by Luis Contreras
A few weeks ago, junior Alex De Ayala was adamant in making a promise that he intended to keep.
“I’m going to rage my face off, and then some,” he said.
Countless other students shared these sentiments as hundreds showed up to Cemo Auditorium for the homecoming dance on Saturday, Sept. 24.
Groups rolled up in style. Some borrowed their parents’ cars, and some went the extra mile and rented limos. Everyone, however, came looking as fresh as they could.
The guys looked as dashing as ever. The goal was to dress as nicely as possible, and hopefully impress a couple ladies in the process. Black and navy suits were commonplace with a variety of neckties and bow ties present.
It was easy to get distracted by your own attire but everyone knows that the most important part of the ensemble is the lady by your side. Freshmen and seniors alike were eager to show off their dates to friends and classmates.
Students showed their St. Thomas background by acting like true gentlemen. Doors were always opened and chairs were always pulled out. In short, everyone was on his classiest behavior.
Most homecoming groups started the night out by joining at someone’s house.
Parents took pictures and talked about how handsome and grown up their sons look or about how glamorous their daughter’s dress is.
Once the parents were satisfied by the endless barrage of photos, the students gathered and drove off to a nice dinner before the dance.
This was the biggest chance to impress a date. Spending a little extra cash was a great way to tell a date she is worth it.
Popular choices for dinner were steakhouses such as Eddie V’s or Fleming’s. These high end places cost a little more dough but were worth it for many couples.
Others chose to keep it more relaxed by going to Cyclone Anaya’s nearby or even Spaghetti Western a couple of blocks away.
Regardless of where you chose to dine, dinner was the perfect precursor to a night full of fun.
Freshman Ryan Davin relished the opportunity to have a nice meal with his lady.
“My date was really sweet,” Davin said. “She’s been a good friend for a while and dinner was a nice chance to show her how great she is.”
The dance itself was the event everyone was waiting for. Starting at 9 p.m., students and their dates formed a line that resembled more of a blob. One by one, couples were let in by teachers and chaperons.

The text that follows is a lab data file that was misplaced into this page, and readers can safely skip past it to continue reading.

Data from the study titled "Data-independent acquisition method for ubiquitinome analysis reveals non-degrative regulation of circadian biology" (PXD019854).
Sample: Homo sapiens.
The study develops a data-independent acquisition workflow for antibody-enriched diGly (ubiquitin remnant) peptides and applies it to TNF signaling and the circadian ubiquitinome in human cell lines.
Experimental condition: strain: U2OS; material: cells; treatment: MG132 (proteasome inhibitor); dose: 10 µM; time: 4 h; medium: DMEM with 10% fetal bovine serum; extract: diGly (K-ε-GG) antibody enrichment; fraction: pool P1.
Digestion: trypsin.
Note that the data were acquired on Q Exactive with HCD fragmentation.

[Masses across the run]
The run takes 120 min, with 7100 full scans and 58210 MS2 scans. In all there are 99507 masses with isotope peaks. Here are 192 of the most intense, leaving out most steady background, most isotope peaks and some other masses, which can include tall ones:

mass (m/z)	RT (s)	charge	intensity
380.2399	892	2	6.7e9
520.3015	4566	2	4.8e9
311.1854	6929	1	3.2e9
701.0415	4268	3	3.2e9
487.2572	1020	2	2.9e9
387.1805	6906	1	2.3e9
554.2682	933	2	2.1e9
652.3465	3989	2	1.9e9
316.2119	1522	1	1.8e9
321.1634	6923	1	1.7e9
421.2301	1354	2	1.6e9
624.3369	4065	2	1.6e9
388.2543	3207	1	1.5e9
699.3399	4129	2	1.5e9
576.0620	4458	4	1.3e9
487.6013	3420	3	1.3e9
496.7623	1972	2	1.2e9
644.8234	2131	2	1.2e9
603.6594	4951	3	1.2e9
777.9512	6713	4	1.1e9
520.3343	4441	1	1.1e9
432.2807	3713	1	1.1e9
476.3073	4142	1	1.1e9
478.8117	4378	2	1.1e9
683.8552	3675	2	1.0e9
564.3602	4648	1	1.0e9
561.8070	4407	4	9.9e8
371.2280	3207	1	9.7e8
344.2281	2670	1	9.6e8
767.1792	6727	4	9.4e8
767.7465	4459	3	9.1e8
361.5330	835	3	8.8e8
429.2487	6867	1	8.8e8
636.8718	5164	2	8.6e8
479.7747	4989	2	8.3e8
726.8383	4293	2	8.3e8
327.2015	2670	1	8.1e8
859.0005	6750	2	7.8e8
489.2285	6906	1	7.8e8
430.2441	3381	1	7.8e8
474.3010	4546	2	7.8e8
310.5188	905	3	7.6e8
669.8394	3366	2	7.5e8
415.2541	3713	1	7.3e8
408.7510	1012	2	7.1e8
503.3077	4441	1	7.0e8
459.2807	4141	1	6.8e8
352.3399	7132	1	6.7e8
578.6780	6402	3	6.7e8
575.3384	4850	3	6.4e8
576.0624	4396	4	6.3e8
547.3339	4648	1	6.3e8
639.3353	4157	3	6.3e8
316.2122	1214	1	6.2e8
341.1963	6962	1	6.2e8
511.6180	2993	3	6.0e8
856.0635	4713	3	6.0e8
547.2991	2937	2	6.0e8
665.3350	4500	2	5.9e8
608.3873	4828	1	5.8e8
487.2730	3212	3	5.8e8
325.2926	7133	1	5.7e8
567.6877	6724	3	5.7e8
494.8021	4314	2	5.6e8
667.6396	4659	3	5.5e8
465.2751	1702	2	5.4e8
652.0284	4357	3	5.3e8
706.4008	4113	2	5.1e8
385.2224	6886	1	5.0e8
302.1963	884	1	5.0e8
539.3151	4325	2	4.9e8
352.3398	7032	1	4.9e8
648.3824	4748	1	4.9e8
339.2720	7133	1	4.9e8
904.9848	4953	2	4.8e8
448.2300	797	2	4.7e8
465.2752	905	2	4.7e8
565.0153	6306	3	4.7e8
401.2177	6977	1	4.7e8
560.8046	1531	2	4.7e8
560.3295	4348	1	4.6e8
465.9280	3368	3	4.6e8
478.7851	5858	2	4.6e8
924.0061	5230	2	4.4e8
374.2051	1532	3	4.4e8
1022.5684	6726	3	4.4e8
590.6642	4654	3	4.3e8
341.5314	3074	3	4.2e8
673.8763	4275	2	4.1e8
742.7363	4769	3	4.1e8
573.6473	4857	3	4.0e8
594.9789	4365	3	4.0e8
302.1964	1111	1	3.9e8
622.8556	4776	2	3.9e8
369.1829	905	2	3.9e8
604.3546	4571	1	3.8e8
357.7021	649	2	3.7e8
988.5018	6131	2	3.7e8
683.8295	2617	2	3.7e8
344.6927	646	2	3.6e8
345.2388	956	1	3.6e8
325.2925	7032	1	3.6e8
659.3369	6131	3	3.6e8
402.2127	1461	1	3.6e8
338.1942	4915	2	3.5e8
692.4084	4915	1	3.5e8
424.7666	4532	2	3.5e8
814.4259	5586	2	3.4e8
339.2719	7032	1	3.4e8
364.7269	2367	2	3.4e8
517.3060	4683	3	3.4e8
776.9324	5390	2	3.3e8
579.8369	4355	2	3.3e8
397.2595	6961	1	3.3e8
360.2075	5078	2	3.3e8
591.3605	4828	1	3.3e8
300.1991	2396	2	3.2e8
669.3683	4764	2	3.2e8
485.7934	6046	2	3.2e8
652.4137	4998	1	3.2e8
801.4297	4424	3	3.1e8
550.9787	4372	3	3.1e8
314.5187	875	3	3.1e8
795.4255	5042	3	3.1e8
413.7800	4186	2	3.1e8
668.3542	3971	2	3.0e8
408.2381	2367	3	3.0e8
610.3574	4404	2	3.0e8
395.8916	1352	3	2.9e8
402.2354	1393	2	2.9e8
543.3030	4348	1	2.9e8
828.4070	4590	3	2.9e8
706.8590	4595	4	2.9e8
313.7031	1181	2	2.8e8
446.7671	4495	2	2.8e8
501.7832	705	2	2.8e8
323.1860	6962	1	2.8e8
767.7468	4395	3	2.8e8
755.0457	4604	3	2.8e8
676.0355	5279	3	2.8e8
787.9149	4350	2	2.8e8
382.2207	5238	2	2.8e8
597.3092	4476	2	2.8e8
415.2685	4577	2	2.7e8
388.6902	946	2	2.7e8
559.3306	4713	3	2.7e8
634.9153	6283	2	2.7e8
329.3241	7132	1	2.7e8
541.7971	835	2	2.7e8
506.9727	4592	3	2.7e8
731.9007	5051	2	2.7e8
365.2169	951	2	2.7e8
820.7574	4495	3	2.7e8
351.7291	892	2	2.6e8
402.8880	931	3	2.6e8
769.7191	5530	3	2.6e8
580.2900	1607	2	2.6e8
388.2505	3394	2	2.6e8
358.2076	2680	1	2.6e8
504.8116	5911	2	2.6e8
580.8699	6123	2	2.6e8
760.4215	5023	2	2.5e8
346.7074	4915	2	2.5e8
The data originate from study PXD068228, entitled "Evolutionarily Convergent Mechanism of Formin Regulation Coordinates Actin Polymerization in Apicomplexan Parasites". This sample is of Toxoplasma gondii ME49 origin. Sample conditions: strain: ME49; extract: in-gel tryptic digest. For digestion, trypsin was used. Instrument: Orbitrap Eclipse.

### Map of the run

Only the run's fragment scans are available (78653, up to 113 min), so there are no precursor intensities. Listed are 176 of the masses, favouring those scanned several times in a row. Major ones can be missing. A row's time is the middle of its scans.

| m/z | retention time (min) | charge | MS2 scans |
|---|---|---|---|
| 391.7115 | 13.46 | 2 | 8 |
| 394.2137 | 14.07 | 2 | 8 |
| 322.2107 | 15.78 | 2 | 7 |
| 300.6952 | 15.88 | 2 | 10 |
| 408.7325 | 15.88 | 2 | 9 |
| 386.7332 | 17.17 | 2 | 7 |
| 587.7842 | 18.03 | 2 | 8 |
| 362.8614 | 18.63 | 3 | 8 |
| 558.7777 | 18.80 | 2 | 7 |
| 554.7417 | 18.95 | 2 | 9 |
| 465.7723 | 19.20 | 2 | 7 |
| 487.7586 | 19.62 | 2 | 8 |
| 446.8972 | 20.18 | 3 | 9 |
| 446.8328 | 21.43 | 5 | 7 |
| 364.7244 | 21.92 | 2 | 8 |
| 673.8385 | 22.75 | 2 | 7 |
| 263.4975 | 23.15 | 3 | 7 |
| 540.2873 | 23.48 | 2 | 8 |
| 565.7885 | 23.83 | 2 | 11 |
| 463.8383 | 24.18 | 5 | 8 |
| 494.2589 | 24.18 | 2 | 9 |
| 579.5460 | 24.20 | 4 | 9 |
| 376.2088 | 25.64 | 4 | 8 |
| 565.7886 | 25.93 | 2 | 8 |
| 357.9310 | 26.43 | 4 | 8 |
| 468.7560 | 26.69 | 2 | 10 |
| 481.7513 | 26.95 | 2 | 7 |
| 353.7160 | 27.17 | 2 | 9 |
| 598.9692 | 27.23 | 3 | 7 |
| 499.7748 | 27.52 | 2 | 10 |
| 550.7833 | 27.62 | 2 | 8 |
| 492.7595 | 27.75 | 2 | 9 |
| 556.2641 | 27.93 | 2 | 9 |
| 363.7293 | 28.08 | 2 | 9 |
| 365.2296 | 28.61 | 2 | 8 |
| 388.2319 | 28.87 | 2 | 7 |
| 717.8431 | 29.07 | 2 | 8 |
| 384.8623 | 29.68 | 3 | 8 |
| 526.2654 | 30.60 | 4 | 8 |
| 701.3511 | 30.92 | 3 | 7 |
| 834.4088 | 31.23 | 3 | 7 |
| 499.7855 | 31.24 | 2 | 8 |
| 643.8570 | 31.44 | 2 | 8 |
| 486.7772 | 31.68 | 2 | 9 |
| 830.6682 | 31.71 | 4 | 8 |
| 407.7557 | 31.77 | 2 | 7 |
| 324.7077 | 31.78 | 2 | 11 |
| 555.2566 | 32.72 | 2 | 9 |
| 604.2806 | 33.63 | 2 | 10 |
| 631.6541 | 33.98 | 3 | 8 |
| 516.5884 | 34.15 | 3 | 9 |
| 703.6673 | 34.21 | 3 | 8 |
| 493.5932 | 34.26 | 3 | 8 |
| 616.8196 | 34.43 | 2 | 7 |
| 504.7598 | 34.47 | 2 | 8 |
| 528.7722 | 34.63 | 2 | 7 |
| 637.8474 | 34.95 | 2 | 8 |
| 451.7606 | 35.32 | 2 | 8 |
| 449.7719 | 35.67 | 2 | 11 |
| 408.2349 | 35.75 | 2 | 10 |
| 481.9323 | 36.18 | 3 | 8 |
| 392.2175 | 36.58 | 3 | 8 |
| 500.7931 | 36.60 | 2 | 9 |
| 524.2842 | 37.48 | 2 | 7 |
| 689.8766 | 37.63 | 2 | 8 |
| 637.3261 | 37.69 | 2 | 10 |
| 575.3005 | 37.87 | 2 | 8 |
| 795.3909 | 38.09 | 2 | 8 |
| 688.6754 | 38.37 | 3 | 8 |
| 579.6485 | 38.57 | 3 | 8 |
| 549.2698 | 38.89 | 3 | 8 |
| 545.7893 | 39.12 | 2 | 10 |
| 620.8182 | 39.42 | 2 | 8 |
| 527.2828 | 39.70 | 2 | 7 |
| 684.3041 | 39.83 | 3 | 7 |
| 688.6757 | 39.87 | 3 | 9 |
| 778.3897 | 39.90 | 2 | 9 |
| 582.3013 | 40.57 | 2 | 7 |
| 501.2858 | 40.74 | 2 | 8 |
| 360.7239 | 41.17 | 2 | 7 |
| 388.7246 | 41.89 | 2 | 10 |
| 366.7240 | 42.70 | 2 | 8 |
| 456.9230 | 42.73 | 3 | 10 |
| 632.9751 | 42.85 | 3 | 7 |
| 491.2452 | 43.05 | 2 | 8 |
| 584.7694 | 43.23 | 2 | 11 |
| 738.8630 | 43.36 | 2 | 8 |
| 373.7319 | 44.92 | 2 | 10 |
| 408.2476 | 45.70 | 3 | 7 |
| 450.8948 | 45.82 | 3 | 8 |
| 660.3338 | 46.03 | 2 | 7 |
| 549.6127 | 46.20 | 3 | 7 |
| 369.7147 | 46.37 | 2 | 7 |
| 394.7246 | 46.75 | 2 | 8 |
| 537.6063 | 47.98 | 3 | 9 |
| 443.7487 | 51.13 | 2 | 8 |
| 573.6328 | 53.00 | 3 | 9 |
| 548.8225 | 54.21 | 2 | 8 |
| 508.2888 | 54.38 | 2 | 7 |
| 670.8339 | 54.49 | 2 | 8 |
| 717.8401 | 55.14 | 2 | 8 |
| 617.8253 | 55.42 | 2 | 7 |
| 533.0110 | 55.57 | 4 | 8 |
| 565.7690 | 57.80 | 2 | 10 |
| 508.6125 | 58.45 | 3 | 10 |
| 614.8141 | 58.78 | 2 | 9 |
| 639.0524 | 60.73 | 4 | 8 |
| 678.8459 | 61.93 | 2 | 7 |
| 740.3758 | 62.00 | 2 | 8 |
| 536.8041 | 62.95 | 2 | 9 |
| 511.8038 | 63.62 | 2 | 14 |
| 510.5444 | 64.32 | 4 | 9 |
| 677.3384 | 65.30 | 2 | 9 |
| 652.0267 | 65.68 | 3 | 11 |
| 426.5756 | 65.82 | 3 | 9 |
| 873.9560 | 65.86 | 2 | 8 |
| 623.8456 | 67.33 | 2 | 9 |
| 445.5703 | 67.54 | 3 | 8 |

As is tradition, the boys had to draw a ball from a red bag to determine their entrance. If the unlucky gentleman drew a black ball, he would be taken aside and breathalyzed for any alcoholic substances.
Despite the temporary setbacks found at the door and at subsequent breathalyzer tests, students soon stampeded into the auditorium, ready to party.
Right from the get-go the music was infectious, grabbing hold of students and absorbing them into an already packed dance floor.
ight when the students thought the music had reached its peak, they were surprised by DJ Gaudi.
Junior Nick Gaudiano, AKA DJ Gaudi, is the usual DJ for dances and has become a crowd favorite. For the majority of Homecoming, though, he was nowhere to be found. But right when the night seemed lost, he came out of nowhere for one of his famous sessions.
For half an hour, he quickened the pace and gave even the most exhausted dancers a second wind.
With his famous mixes, DJ Gaudi effortlessly revitalized a crowd and gave the night some extra fire.
Senior BJ Sherry knows all about this. He was a dancing machine on Friday, being one of the first ones on the floor and among the last to leave.
“There was a lot of techno and fist-pumping songs,” Sherry said.
From the unnecessary mosh pits to the awkward group of fist pumpers in the corner, kids were not afraid to let go and dance their heart out.
“[The dancing] is always an issue,” Director of Student Activities Joe O’Brien said, referring to grinding. “We tried some new things to try to bring down the number of couples that danced in that way. We set up the table with Tom Eagle in the middle and tried to get some more chaperones on the edges of the crowd. It helped but we still weren’t able to eliminate the problem completely.”
Despite the general feeling of excitement that permeated through the crowds, there were groups that decided not to take part in the dancing.
Some preferred to sit at the back tables and talk while others hung out outside and had a nice conversation with their dates.
Another favorite of dance-goers was the coffee bar.
Like last year, the Mothers’ Club converted Mary Moody Hall into a cafe.
This cafe was a place to relax after the dancing as well as a place to run into other couples for a casual conversation or to plan the events to follow.
Regardless of their activities of choice, all the students had a great night.
Good food, good music and good friends all met together to create a fantastic school event that everyone will be talking about for months.